When the Nazi ruler of occupied Bohemia and Moravia, Reinhard Heydrich, was assassinated in May 1942, there was a wave of brutal reprisals. Many Czechs were rounded up and shot and the entire village of Lidice was wiped off the map. But one of the Nazi crimes committed in the wake of the assassination is less well known.
Less than two weeks after Heydrich's death a thousand Czech Jews were sent in a so-called penalty transport to the gas chambers of the east. Hana Greenfield from the town of Kolin near Prague was then still a child and was to have been on that transport. By a twist of fate she survived, and was sent instead to the ghetto in Terezin. She has often returned to her wartime experiences, in the course of an active and interesting life in Israel, and her book "Fragments of Memory" is a moving account of her own experiences in the war. In recent years she has also tried to make the tragic story of the thousand murdered Jews in the forgotten transport better known. She recently joined me in Radio Prague's studio, to talk about this tragic and neglected episode in the Second World War.
"Sixty years ago, on the 10th June 1942, there was a transport put together hastily with a thousand Czech citizens - Jews - in the aftermath of the assassination of Reinhard Heydrich as a penalty transport. This transport was the only one that did not go into the ghetto Terezin, but remained standing outside in Bohusovice. There was a train already waiting and they filled it up, and then they were counting. They were counting over and over many times, because the order was to kill one thousand Jews. Since there were one thousand and fifty in that train, they took out fifty people, among them my mother, my sister and me, and with our luggage we were marched the three kilometers into Terezin, while the train left with one thousand people. They were never heard of again. This is the only transport whose destination is not known, and it so happened that a couple of days ago my attention was brought to an article in The Jewish Chronicle in London, that a list of a transport was found in Belarus among some archives, that arrived exactly on the 13th June 1942. So it is very possible that this is the lost transport, as we call it. What is interesting is that, in the aftermath of the assassination of Reinhard Heydrich, Lidice was eliminated. Lidice, a small village in the Czech Republic, became well known for the atrocity that the Germans committed. That also one thousand Jews were killed as a reprisal for the same reason has never been made public."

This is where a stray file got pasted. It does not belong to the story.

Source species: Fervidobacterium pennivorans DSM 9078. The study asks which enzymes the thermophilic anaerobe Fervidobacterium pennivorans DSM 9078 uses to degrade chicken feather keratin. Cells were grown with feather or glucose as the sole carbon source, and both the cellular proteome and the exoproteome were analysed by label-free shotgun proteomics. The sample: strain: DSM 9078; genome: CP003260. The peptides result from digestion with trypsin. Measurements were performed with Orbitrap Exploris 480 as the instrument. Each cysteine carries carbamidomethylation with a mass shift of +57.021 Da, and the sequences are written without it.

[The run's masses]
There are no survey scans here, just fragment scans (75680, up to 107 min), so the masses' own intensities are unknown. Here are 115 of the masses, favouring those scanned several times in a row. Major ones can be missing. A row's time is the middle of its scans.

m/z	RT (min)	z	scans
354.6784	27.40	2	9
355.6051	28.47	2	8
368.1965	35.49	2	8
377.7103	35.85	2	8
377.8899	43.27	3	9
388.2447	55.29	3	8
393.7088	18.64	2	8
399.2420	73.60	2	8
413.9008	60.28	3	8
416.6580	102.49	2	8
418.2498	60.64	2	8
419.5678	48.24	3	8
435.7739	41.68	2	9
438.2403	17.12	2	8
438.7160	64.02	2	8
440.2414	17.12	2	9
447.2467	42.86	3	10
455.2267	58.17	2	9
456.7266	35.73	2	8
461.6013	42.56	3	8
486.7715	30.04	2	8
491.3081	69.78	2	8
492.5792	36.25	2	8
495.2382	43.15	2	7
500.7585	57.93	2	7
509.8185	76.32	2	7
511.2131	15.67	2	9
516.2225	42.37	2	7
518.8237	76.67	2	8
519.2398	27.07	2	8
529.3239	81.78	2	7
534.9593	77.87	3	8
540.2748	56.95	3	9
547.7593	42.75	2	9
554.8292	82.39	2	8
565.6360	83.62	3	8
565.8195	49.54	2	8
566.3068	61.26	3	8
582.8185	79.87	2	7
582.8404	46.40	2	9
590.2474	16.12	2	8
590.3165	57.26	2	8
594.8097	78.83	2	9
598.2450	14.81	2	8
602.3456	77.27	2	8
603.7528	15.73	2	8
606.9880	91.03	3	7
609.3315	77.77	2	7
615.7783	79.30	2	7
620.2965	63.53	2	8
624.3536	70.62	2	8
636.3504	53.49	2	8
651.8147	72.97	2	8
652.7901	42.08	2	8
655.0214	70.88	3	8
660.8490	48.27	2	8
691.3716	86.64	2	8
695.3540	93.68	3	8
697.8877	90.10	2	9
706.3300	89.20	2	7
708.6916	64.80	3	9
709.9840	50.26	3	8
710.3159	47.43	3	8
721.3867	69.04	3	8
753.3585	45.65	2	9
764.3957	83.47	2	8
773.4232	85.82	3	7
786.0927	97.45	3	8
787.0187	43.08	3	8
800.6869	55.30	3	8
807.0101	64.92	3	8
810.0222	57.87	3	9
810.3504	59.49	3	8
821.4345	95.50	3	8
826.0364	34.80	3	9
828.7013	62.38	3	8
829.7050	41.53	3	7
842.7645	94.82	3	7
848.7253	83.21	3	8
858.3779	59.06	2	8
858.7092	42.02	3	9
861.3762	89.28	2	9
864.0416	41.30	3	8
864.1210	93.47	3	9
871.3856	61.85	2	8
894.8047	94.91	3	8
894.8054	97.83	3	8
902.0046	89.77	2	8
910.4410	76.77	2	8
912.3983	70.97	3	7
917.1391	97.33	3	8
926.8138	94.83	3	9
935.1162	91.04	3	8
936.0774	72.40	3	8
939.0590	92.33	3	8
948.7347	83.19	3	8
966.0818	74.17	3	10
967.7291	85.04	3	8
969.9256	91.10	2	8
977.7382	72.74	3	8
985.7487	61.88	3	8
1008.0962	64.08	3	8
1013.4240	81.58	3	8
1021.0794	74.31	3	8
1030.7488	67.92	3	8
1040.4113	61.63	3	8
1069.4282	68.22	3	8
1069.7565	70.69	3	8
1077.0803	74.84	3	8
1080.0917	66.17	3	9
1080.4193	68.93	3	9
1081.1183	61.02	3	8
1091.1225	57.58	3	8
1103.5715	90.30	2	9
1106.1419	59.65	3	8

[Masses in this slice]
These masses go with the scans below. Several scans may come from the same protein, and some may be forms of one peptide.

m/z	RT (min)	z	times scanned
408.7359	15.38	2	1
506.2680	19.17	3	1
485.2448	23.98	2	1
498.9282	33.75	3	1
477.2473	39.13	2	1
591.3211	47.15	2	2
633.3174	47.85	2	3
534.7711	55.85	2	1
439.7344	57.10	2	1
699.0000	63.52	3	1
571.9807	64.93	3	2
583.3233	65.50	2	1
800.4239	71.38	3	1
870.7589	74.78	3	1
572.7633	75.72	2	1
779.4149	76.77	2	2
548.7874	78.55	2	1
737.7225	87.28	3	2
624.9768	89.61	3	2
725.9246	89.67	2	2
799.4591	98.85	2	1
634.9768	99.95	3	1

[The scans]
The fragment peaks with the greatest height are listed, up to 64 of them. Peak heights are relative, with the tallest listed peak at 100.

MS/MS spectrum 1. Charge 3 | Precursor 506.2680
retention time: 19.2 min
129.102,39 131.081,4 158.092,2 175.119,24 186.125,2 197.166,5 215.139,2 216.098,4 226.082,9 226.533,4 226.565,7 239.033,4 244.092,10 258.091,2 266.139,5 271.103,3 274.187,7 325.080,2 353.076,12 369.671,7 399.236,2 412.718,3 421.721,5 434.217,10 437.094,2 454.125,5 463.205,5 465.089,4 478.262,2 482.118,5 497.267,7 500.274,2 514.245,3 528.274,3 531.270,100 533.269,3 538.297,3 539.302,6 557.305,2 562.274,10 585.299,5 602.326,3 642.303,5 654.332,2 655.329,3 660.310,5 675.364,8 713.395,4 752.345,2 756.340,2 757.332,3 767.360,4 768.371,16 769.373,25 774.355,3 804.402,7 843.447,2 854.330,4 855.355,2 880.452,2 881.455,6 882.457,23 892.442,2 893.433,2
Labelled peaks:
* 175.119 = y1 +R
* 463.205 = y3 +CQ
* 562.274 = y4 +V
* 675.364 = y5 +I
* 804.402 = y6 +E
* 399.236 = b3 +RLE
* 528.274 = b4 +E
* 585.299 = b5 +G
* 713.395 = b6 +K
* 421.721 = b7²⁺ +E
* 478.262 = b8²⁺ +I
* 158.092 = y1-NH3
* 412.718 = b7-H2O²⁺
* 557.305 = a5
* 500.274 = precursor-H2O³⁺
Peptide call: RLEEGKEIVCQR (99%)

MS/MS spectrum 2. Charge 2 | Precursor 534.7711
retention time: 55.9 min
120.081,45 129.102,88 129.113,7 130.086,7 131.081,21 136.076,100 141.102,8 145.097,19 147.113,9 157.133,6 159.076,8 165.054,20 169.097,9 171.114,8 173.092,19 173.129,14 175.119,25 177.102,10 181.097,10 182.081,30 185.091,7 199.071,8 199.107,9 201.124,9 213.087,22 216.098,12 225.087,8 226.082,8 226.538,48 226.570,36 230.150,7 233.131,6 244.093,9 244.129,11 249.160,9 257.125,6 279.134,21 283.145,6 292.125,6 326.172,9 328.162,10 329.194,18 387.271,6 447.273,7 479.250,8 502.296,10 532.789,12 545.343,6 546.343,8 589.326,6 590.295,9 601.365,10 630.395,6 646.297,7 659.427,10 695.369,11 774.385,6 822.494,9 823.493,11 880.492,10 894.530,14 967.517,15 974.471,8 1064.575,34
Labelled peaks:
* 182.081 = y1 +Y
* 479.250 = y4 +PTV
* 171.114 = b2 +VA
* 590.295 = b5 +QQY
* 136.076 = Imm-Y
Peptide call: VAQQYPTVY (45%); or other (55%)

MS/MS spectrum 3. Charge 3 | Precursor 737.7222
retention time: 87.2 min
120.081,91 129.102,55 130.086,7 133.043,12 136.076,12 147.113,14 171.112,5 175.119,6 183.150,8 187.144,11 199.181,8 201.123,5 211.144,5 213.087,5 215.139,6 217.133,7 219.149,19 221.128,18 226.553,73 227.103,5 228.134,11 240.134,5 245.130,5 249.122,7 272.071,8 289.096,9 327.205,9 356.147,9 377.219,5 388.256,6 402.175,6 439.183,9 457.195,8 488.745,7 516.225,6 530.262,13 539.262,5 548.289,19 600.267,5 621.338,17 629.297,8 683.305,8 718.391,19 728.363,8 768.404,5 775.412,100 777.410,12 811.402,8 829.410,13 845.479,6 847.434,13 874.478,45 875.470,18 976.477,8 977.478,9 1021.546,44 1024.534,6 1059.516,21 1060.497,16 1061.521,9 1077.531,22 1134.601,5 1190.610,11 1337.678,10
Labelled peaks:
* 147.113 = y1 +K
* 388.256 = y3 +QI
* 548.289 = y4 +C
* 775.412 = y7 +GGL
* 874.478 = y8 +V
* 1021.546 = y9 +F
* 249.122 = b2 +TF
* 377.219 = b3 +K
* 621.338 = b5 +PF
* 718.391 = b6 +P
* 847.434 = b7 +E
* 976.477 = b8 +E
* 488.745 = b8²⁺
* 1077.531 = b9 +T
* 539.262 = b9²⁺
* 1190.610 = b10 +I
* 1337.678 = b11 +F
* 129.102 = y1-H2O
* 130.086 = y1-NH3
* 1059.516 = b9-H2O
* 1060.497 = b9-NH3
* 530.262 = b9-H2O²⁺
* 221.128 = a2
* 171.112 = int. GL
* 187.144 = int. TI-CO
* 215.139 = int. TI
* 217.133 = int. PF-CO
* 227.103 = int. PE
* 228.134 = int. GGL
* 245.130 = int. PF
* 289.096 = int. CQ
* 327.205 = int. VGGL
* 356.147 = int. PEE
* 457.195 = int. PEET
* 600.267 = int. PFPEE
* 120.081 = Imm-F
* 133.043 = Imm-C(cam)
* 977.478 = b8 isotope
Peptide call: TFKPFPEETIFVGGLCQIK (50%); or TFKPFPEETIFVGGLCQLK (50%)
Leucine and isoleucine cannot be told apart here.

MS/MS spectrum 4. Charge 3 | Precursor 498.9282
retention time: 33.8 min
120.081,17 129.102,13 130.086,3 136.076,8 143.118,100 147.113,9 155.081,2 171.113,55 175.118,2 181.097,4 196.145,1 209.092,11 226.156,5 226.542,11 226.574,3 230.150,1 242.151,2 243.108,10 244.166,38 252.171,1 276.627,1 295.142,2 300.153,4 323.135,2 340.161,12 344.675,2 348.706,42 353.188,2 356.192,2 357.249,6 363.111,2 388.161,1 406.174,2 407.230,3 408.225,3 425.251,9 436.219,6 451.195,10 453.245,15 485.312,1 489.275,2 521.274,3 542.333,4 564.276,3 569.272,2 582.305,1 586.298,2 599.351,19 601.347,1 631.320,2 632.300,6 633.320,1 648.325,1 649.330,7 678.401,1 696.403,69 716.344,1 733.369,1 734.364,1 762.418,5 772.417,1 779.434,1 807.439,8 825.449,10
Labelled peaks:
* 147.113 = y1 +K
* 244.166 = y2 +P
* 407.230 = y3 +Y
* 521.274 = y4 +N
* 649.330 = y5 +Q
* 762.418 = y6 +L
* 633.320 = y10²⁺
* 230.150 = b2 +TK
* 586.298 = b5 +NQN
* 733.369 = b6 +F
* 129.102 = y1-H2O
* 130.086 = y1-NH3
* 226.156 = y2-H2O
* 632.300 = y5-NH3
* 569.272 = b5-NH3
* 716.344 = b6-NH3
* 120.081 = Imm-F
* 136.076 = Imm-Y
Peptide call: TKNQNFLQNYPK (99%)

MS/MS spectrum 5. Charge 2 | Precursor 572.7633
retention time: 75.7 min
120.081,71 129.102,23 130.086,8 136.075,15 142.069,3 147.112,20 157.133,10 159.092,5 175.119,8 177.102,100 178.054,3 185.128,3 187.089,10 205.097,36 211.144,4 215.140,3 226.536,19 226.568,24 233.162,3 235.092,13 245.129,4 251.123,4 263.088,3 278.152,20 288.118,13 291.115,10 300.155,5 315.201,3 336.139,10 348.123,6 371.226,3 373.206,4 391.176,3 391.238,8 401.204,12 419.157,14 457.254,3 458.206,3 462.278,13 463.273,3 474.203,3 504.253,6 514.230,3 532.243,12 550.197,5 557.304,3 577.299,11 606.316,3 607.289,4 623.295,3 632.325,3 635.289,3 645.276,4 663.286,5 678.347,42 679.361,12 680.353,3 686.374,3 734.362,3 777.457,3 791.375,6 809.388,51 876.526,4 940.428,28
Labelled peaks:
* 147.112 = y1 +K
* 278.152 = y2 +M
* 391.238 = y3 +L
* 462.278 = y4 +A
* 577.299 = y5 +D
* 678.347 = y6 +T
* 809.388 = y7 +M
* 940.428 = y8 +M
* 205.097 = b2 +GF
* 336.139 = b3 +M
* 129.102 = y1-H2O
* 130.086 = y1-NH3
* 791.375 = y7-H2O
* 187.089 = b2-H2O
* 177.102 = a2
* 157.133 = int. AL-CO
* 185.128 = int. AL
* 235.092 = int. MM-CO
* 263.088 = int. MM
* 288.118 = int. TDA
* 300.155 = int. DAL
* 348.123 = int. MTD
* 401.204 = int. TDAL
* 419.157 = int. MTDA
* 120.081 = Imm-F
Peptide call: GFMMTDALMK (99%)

Do you think that's deliberate, or is it an unfortunate chance that it's been forgotten?
"I don't want to judge anybody, but certainly there was no effort made to make this period well known, especially under the communists."
So it really is something new that you're telling people about.
"Well, ever since the Velvet Revolution it has been possible to talk about it, to write about it, to publicise it, and I have tried the best I could, since many of my family members were part of that transport. I was amazed, since this story became public, how many people were interested in it and wanted to know - mainly the newspapers and the television, and I hope that will get to the public, because Jewish history is also Czech history. After the evacuation of the Jews and the deportation, the synagogues were robbed of all the ceremonial objects that were there, and all the Torah scrolls. There were around 1,560 of them. Since the Germans didn't read Hebrew and that had now value. It was neither gold nor silver, they were thrown into a cellar and they were rotting there for many years until somebody from England heard about it, offered the Communist regime 35,000 sterling and bought the fifteen hundred scrolls and brought them to England, where they were taken care of, cleaned up and leant to new Jewish communities in the western world. So the communities live on by the learning from where these Torahs came from and about the town and so forth."
And these Jewish communities are in the United Kingdom, the United States and Israel...
You grew up in Kolin. Does anything today survive of that Jewish world that you knew in the town before the war?
"The three hundred year old synagogue survives, and the town hall and I believe also the government put in quite a bit of money to restore it, and they are using it today as a concert hall. They did not return it to the Jewish community as far as I know. Another thing that remains is an old cemetery with stones from 1418, that just prove how long the Jews lived there. As far as I could find from my research the Jews lived there for six hundred years."
Kolin was one of the biggest Jewish communities in what's now the Czech Republic. Are there any Jewish people still living there?
"Since I don't live there today, I believe there may be one or two, but really there is nobody left from the community, because, as I said, a thousand people were killed. Those that remained alive because they left at different times with different transports, maybe seventeen or twenty came back, most of them Jews from mixed marriages, who were protected until the beginning of 1945 and went to Terezin only then, and as time passes there are less and less of us."
Can you or do you still feel at home in this country?
"I have very fond memories of my childhood. I was very fortunate to have been born in the most democratic country in Europe - in freedom. Coming back today I am an Israeli citizen. I have lived in Israel for fifty years. Coming back to the Czech Republic brings back all these nice memories, mixed with the sad fate of my family, of my town, of my fellow Jews. So it's a mixed feeling."